President Kennedy decreed in 1961 that the United States (USA) would put a human being on the moon in that decade. This placed considerable pressure on NASA engineers who were designing the Apollo XI. The design of the Lunar Excursion Module (LEM) was an extremely difficult challenge for the control engineering of the 60s, especially where the computational capacity of that time was much less powerful than the current one.
The 8088 microprocessor that served as the basis for the IBM PC, released in 1981, just a decade after the Apollo 11 trip to the Moon, had eight times more memory than the guiding computer (16k vs 2k of the AGC Apollo) 1. The IBM PC XT ran at a dizzying clock speed of 4,077MHz. That is 0.004077 GHz. Internally, the architecture of an 8086 microprocessor had 8 registers of 16 bits available to work. It could track eight records, while the ACG only four.
Currently a processor of a smartphone of 1000 mhz and 512 MB of RAM, has 100,000 times more RAM than the AGC Apollo Guidance Computer (which ran at around 1 mhz). The recent iPhone 6 released by Apple Computers operates at 1.4 GHz and is capable of performing 3.36 billion instructions per second. The Apollo AGC guiding computer on board the lunar module (LEM) executed instructions at a speed of around 40 KHz (or 0.00004 GHz).
NASA had access to some of the most powerful computers of the day at the time, five models of IBM 360/75 mainframe computers, each approximately 250 times faster than the AGC. They ran almost in 24/7 mode, calculating data and initial elevation orbits, monitoring biomedical data during the mission, and performing numerous other calculations. The Apollo AGC guiding computer on board the lunar module (LEM) executed instructions at a speed of around 40 KHz (or 0.00004 GHz). NASA had access to some of the most powerful computers of the day at the time, five models of IBM 360/75 mainframe computers, each approximately 250 times faster than the AGC. They ran almost in 24/7 mode, calculating data and initial elevation orbits, monitoring biomedical data during the mission, and performing numerous other calculations.
The lunar module was a two-stage spacecraft designed for the moon landing during the Apollo program. Known first as LEM, the initial idea was due to John C. Houbolt of the Langley Research Center, who presented it with Charles Mathews of the Marshall Space Flight Center on February 6, 1962, in response to the lunar descent program based on the encounter in orbit of the LOR type of the Apollo program. 2
As the Apollo program progressed, engineers were asked to fit the computer into a space of half a cubic foot and weigh less than 75 pounds. A sketch of the computer of that time would reflect a scheme of a current PC. The engineers of that time determined that for precise control the data of the sensors would require 15 bits per word and that it should store 2000 words of data values.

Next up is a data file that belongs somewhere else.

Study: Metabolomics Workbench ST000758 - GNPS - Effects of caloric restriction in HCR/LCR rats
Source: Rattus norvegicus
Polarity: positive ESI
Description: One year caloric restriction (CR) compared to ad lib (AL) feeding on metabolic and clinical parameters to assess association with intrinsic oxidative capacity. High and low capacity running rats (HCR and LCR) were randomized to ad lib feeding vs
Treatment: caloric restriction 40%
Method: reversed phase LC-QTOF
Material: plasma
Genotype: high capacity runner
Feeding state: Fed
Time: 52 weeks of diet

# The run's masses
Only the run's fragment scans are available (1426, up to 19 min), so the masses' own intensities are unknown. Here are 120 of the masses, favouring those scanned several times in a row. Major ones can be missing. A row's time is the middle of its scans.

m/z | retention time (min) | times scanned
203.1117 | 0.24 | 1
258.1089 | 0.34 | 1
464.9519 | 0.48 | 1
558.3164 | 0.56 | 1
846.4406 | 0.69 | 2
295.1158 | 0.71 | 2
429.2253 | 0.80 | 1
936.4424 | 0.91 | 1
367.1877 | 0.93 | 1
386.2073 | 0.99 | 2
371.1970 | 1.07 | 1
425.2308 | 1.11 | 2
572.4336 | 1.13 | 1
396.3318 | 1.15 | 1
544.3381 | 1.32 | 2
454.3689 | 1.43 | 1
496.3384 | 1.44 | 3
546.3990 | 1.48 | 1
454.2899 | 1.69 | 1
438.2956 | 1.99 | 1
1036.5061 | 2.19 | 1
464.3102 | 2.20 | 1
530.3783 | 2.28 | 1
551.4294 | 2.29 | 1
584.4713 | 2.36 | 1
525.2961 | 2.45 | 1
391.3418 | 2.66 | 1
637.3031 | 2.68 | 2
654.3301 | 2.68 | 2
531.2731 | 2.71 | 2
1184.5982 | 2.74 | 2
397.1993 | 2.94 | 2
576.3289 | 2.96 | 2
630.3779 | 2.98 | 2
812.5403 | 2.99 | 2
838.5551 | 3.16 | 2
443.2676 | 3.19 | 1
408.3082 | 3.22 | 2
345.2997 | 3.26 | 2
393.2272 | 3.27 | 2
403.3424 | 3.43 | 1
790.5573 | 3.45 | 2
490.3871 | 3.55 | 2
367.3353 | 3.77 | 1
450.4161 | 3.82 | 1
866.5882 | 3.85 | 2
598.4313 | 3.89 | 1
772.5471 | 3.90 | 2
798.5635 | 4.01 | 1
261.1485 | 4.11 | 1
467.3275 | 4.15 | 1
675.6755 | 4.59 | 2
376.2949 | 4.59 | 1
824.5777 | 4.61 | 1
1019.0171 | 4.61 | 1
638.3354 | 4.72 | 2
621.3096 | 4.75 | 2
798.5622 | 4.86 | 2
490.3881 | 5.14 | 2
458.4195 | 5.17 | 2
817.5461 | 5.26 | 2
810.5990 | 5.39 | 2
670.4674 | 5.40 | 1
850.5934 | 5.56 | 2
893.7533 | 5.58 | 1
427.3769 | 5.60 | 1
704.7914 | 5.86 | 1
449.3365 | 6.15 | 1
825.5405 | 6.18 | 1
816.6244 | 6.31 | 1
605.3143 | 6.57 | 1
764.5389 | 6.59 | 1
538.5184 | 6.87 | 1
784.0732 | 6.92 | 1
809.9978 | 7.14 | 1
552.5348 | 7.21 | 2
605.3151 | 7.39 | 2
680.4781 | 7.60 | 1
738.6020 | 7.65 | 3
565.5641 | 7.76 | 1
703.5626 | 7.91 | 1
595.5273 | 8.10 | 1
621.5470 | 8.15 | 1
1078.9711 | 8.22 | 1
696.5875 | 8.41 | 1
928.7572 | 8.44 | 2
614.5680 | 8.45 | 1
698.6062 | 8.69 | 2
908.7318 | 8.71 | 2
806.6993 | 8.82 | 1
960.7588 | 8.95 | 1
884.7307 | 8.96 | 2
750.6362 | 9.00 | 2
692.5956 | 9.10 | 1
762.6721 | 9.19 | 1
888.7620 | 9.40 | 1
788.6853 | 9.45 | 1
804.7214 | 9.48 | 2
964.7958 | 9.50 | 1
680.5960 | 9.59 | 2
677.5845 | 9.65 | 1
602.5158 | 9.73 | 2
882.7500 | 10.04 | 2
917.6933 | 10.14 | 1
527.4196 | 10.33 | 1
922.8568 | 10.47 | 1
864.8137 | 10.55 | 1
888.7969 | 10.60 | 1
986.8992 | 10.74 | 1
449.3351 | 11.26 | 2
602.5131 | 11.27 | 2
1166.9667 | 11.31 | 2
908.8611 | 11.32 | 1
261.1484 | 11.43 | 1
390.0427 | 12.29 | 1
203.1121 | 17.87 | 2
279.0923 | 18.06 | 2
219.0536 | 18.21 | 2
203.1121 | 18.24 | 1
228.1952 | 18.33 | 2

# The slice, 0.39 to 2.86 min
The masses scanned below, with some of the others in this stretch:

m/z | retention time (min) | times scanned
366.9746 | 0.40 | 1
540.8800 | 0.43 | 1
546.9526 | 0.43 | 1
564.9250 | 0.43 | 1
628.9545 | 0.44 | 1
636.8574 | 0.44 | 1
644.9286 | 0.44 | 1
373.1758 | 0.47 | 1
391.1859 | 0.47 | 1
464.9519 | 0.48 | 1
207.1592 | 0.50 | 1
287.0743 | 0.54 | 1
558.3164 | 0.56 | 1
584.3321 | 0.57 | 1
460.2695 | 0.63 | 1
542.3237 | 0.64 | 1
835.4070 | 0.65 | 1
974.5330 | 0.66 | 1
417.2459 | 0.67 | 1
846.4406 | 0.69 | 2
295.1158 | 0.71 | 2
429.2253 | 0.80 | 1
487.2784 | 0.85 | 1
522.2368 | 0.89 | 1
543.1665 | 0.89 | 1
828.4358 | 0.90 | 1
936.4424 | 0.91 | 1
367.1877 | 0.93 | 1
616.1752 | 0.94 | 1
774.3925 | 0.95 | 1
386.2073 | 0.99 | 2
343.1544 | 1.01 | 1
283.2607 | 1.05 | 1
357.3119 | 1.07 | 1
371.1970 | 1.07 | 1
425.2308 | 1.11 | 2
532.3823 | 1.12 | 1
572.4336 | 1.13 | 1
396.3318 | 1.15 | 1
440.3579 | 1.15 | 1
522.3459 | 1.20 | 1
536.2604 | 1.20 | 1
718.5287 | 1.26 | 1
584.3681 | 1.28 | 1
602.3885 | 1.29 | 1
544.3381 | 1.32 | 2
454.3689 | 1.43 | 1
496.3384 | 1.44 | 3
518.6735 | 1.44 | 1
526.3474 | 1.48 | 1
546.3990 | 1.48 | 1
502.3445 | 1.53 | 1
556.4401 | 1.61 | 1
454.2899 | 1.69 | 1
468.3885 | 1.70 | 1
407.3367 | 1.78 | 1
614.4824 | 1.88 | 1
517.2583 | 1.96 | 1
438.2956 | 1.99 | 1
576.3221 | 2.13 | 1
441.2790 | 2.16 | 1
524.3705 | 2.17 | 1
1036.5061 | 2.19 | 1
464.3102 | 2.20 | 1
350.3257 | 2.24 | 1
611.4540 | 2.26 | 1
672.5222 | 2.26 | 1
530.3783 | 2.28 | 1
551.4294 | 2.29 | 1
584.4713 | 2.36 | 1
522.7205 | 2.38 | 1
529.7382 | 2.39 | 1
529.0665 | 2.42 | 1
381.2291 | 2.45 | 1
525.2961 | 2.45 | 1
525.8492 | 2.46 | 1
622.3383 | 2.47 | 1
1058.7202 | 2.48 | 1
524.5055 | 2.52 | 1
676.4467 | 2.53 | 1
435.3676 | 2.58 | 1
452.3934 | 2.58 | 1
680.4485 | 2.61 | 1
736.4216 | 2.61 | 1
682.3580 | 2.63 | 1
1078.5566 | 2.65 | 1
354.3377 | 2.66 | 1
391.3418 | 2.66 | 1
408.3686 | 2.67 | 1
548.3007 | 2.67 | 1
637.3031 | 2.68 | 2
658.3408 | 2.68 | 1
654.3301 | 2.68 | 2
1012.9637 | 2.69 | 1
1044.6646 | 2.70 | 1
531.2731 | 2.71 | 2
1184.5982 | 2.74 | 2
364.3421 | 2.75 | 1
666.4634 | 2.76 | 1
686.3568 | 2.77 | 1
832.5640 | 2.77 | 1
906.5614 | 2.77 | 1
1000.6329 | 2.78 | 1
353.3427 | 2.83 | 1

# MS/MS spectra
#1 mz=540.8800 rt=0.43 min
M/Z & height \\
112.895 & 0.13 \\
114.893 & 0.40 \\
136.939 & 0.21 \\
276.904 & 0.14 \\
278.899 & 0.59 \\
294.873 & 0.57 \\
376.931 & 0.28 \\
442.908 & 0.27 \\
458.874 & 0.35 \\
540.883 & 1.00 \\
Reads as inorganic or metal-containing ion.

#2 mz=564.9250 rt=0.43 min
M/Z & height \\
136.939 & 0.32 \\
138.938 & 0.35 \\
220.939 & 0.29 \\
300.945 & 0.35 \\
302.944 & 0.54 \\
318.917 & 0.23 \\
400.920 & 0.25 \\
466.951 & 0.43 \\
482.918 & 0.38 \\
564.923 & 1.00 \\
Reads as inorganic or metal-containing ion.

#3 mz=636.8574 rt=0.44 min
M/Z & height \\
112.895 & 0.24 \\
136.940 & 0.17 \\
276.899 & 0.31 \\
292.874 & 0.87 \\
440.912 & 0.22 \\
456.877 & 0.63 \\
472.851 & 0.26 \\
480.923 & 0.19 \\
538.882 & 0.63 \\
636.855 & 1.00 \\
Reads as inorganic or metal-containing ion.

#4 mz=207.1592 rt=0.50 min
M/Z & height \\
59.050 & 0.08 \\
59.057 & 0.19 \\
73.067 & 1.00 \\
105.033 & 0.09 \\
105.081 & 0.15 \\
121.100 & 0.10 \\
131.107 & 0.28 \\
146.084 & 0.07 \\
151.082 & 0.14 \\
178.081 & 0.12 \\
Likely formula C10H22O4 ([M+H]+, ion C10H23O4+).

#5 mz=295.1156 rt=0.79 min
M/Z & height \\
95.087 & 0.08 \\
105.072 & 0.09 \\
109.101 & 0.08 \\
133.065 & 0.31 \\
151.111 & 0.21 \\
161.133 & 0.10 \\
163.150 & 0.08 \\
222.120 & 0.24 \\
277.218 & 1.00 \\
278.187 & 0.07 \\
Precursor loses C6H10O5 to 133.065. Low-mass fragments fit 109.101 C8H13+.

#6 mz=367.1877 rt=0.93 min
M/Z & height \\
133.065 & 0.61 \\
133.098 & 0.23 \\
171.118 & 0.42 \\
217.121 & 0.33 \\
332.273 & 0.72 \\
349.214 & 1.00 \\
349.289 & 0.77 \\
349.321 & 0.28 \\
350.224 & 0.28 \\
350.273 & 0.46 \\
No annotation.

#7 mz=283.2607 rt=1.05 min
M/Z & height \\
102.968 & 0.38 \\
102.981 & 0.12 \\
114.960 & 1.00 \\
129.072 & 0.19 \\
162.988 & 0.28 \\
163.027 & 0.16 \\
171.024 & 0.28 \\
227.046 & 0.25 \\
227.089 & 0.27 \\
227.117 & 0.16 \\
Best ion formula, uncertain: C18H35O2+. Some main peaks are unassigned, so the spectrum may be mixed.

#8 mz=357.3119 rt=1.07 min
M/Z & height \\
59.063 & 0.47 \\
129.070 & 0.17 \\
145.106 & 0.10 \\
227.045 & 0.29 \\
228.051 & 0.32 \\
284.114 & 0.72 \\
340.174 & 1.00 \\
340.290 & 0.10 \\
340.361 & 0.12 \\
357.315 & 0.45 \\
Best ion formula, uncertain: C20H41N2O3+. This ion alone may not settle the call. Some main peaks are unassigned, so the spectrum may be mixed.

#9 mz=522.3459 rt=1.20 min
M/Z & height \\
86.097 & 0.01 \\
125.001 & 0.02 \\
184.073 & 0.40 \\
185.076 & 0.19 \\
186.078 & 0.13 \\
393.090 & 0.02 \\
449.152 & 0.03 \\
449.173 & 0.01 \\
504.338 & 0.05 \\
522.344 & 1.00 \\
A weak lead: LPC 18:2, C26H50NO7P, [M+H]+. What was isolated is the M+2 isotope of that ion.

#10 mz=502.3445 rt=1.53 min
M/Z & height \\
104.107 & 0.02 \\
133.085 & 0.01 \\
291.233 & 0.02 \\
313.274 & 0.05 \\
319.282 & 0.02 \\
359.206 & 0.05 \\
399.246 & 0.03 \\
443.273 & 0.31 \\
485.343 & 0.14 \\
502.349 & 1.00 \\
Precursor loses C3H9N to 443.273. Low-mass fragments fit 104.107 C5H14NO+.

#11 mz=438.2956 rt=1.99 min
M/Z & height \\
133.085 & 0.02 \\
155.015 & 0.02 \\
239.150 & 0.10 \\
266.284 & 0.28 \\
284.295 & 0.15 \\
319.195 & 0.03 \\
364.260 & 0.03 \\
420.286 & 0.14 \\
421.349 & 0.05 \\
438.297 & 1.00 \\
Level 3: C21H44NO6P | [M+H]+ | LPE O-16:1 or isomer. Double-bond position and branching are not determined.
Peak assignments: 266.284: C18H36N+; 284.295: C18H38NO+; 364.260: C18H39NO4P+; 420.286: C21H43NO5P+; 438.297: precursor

The programmers determined that the control program would require around 37,000 storage words if each word consisted of 15 bits. Given the technology of the early 1960s, engineers considered implementing the computer entirely with transistors or even with vacuum tubes. However, both could have taken up more space and consumed more power than the integrated circuits currently available. It would have been ideal to use integrated circuits during that time, but the technology of that time had not yet been designed.
The AGC, was the most advanced in its time, had 2K words of random-access RAM memoryand 36K of read-only ROM memory 1. It processed tasks at a speed of 1 MHz and its main program was called Colossus 249, a software in charge to perform the calculations for the details of the flight. The system memory of the Apollo’s guidance computer consisted of a read-only memory used to store the program and read / write type read / write memory to store the data. The computer had to store 2048 15-bit words of data in read / write type memory.
The team had 2048 words of RAM and 36,864 of ROM. The length of the words was 16 bits. While the AGC was guiding the astronauts on the ship, on Earth NASA worked with huge IBM “360 Model 75” mainframes for communications with the ship and the calculations required to launch the lunar module off the surface of the ship. Moon and send it back to Earth.
In the 60s the human used to look up and towards the stars with an immense passion for the mystery of the infinite. The computational capacity that allowed the first planetary exodus to this civilization was not found in the computers of that time but in the brains and hearts of the people who worked with great passion to achieve this great challenge of the technology of humanity of that time and of all the humanity that lived this great feat. Millions of people from all over the world tuned their televisions to observe the great deed of humanity with much more passion than the current generations that vibrate watching football players losers.
Almost 49 years have passed and our civilization looks down, permanently towards social networks and carrying out rapid processes and in many cases without any greater reasoning and mainly to “chat”.
Author: PhD. Fernando Jimenez Motte